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Notice of Deficiency for Clean Air Operating Permits Program; State of Hawaii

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Environmental Protection Agency (EPA).


Notice of deficiency.


Pursuant to its authority under section 502(i) of the Clean Air Act and the implementing regulations at 40 CFR 70.10(b)(1), EPA is publishing this notice of deficiency for the State of Hawaii's (Hawaii or State) Clean Air Act title V operating permits program, which is administered by the Hawaii Department of Health. The notice of deficiency is based upon EPA's finding that Hawaii's provisions for insignificant emissions units do not meet minimum Federal requirements for program approval. Publication of this notice is a prerequisite for withdrawal of Hawaii's title V program approval, but does not effect such withdrawal.


March 22, 2002. Because this Notice of Deficiency is an adjudication and not a final rule, the Administrative Procedure Act's 30-day deferral of the effective date of a rule does not apply.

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Robert Baker, EPA, Region 9, Air Division (AIR-3), 75 Hawthorne Street, San Francisco, CA 94105, (415) 972-3979.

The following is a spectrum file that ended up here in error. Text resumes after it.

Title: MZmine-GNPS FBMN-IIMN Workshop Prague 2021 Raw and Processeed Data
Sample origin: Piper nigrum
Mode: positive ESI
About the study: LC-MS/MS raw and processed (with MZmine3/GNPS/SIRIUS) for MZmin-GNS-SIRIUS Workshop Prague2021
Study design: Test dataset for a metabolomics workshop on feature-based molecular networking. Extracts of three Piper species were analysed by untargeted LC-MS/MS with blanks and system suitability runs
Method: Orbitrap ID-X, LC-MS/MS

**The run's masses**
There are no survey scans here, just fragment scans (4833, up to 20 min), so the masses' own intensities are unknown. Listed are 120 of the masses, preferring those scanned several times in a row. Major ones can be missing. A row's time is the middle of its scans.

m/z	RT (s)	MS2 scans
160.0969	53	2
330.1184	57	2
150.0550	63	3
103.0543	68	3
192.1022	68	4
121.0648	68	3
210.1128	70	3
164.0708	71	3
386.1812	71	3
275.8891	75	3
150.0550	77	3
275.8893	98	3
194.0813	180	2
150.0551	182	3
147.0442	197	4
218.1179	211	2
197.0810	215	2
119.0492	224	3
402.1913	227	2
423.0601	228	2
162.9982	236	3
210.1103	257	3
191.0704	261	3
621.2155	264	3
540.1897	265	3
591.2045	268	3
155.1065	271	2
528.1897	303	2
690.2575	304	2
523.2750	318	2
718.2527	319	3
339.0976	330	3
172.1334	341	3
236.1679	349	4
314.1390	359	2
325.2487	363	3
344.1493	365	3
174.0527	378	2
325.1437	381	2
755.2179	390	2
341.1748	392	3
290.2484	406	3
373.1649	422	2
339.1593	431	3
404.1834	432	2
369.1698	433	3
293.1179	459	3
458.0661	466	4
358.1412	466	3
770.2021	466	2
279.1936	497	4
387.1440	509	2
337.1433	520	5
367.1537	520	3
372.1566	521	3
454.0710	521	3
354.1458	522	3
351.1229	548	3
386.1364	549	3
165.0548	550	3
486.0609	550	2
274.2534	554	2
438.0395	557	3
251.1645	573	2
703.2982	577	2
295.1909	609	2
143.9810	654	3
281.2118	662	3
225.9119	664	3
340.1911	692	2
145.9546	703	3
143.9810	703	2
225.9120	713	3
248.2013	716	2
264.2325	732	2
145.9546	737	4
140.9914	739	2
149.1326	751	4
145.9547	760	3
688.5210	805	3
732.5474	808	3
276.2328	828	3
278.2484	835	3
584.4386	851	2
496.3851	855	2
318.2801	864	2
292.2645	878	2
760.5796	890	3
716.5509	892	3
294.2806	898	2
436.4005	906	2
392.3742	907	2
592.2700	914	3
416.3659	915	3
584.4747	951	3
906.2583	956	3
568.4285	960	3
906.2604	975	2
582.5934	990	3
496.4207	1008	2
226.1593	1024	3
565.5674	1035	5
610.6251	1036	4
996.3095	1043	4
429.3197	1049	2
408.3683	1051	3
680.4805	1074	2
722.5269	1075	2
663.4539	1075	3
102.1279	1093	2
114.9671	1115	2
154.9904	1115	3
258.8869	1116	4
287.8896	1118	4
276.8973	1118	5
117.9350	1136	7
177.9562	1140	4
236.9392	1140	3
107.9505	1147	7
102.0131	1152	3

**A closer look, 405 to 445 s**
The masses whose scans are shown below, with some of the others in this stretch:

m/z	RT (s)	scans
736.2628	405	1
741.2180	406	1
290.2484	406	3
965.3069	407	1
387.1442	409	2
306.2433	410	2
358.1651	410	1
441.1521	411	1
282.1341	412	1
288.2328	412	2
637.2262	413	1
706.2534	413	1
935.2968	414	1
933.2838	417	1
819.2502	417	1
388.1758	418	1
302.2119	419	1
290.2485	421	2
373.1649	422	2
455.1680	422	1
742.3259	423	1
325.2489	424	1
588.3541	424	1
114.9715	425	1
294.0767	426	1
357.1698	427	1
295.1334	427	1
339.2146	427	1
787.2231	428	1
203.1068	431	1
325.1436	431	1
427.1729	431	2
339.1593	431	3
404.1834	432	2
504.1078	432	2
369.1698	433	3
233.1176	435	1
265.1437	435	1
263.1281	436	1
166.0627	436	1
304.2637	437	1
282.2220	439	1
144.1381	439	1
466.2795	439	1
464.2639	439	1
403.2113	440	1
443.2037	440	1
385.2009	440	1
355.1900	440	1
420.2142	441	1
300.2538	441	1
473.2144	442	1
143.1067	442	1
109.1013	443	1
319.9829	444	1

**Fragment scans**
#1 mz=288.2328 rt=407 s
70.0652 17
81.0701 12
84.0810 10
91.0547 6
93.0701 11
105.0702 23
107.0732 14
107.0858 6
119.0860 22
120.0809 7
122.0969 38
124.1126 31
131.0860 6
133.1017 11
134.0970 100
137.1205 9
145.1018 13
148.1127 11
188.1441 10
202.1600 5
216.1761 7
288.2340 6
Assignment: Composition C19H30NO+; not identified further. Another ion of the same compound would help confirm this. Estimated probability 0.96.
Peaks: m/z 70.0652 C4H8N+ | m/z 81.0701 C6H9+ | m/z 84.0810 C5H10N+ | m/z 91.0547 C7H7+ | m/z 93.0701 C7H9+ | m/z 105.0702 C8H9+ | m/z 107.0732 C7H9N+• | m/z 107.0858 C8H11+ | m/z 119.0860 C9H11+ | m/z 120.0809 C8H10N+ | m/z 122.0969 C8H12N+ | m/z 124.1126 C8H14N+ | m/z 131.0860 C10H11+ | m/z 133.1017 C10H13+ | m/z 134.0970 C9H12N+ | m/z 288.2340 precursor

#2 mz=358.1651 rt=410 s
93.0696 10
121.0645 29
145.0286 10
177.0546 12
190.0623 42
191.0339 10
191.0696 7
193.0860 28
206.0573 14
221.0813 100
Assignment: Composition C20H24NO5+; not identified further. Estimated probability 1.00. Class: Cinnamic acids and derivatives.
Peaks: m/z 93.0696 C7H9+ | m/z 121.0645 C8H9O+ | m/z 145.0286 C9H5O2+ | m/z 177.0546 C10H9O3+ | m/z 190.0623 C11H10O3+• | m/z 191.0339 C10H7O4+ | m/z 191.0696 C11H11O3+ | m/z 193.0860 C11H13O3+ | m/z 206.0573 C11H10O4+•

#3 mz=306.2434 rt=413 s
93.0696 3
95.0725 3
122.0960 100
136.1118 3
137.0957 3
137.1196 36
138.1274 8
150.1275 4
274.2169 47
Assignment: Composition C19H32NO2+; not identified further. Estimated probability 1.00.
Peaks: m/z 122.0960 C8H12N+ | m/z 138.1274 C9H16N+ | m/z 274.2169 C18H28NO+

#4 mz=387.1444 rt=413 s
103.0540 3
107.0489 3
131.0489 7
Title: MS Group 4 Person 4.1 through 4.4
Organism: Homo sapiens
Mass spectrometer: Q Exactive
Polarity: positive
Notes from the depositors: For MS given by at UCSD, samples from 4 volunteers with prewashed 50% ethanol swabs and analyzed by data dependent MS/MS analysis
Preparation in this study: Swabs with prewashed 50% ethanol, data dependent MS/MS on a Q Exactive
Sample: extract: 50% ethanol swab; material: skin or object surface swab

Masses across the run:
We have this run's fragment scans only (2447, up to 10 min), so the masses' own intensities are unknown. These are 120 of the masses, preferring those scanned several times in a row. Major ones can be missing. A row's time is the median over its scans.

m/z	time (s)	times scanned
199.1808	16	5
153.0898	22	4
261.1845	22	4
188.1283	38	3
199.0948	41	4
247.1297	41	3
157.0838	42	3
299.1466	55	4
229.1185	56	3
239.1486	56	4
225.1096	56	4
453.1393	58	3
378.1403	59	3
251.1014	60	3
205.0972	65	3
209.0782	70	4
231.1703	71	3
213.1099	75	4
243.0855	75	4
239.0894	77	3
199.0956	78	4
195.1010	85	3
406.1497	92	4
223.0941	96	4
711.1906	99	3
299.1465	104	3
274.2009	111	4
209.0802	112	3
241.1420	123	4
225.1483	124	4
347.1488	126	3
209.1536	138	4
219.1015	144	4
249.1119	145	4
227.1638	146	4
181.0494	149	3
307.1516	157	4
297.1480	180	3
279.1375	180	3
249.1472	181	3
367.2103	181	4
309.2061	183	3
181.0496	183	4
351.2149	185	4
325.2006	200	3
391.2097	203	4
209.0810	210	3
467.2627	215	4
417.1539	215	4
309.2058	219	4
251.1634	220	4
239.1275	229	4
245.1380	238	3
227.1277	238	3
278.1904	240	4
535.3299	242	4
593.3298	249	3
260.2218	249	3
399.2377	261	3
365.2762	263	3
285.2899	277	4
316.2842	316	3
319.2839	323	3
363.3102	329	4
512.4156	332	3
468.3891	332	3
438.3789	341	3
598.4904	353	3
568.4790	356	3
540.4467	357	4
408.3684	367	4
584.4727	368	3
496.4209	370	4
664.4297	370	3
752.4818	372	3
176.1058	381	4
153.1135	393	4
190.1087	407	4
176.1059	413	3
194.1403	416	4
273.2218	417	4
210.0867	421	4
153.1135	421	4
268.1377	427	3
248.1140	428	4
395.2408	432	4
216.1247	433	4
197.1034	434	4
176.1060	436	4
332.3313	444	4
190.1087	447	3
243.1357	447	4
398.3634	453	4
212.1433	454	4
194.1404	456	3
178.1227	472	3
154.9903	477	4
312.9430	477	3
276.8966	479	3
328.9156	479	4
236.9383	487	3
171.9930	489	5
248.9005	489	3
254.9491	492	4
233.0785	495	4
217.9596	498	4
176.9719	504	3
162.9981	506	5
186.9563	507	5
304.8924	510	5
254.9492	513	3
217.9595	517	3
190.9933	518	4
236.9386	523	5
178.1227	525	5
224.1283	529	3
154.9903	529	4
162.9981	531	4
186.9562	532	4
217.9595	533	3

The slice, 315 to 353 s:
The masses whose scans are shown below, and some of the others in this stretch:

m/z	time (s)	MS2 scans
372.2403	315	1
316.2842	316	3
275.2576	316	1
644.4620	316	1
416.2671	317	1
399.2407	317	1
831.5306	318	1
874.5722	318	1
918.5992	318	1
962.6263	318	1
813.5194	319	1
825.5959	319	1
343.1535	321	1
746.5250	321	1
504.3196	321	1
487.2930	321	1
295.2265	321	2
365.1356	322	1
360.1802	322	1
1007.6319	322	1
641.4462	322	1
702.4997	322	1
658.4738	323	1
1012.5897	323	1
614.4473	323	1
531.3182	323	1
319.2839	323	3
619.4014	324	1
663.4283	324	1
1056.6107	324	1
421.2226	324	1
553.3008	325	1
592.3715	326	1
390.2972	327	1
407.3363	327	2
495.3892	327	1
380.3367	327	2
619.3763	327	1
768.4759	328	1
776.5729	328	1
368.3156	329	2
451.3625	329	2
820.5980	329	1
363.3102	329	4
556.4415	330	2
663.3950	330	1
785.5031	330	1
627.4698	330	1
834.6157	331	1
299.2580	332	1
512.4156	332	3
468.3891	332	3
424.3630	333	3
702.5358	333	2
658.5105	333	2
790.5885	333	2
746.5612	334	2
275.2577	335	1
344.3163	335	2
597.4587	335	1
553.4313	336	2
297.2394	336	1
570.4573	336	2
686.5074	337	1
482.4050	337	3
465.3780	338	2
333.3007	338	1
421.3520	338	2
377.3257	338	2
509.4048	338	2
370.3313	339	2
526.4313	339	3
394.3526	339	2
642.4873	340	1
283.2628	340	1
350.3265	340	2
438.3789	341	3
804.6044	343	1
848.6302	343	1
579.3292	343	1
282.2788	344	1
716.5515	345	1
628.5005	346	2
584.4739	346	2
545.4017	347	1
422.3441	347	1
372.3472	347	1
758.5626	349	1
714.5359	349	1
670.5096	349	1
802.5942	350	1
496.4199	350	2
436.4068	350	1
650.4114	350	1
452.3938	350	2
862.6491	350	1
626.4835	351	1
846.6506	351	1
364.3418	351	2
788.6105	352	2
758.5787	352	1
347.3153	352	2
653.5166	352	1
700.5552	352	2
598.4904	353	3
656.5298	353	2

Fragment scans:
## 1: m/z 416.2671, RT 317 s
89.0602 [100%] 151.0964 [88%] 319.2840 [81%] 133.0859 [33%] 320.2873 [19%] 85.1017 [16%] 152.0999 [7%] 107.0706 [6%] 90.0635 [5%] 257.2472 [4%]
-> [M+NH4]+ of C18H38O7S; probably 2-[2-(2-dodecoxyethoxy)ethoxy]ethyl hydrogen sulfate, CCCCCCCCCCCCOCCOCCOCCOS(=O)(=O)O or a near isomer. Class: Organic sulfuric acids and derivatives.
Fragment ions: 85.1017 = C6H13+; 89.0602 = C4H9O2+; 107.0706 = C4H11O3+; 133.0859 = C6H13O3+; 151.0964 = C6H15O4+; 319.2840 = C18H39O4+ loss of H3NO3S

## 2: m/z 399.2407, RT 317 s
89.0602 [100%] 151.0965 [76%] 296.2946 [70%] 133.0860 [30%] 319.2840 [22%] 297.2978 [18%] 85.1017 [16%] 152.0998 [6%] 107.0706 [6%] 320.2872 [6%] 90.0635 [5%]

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I. Description of Action

EPA is publishing a notice of deficiency for the Clean Air Act (CAA or Act) title V operating permits program for the State of Hawaii. This document is being published to satisfy 40 CFR 70.10(b)(1), which provides that EPA shall publish in the Federal Register a notice of any determination that a title V permitting authority is not adequately administering or enforcing its title V operating permits program. The deficiency that is the subject of this notice relates to Hawaii's requirements for insignificant emissions units (IEUs) and applies to the State permitting authority that implements Hawaii's title V program.

A. Approval of Hawaii's Title V Program

The CAA requires all State and local permitting authorities to develop operating permits programs that meet the requirements of title V of the Act, 42 U.S.C. 7661-7661f, and its implementing regulations, 40 CFR part 70. Hawaii's operating permits program was submitted in response to this directive. EPA granted interim approval to Hawaii's air operating permits program on December 1, 1994 (59 FR 61549).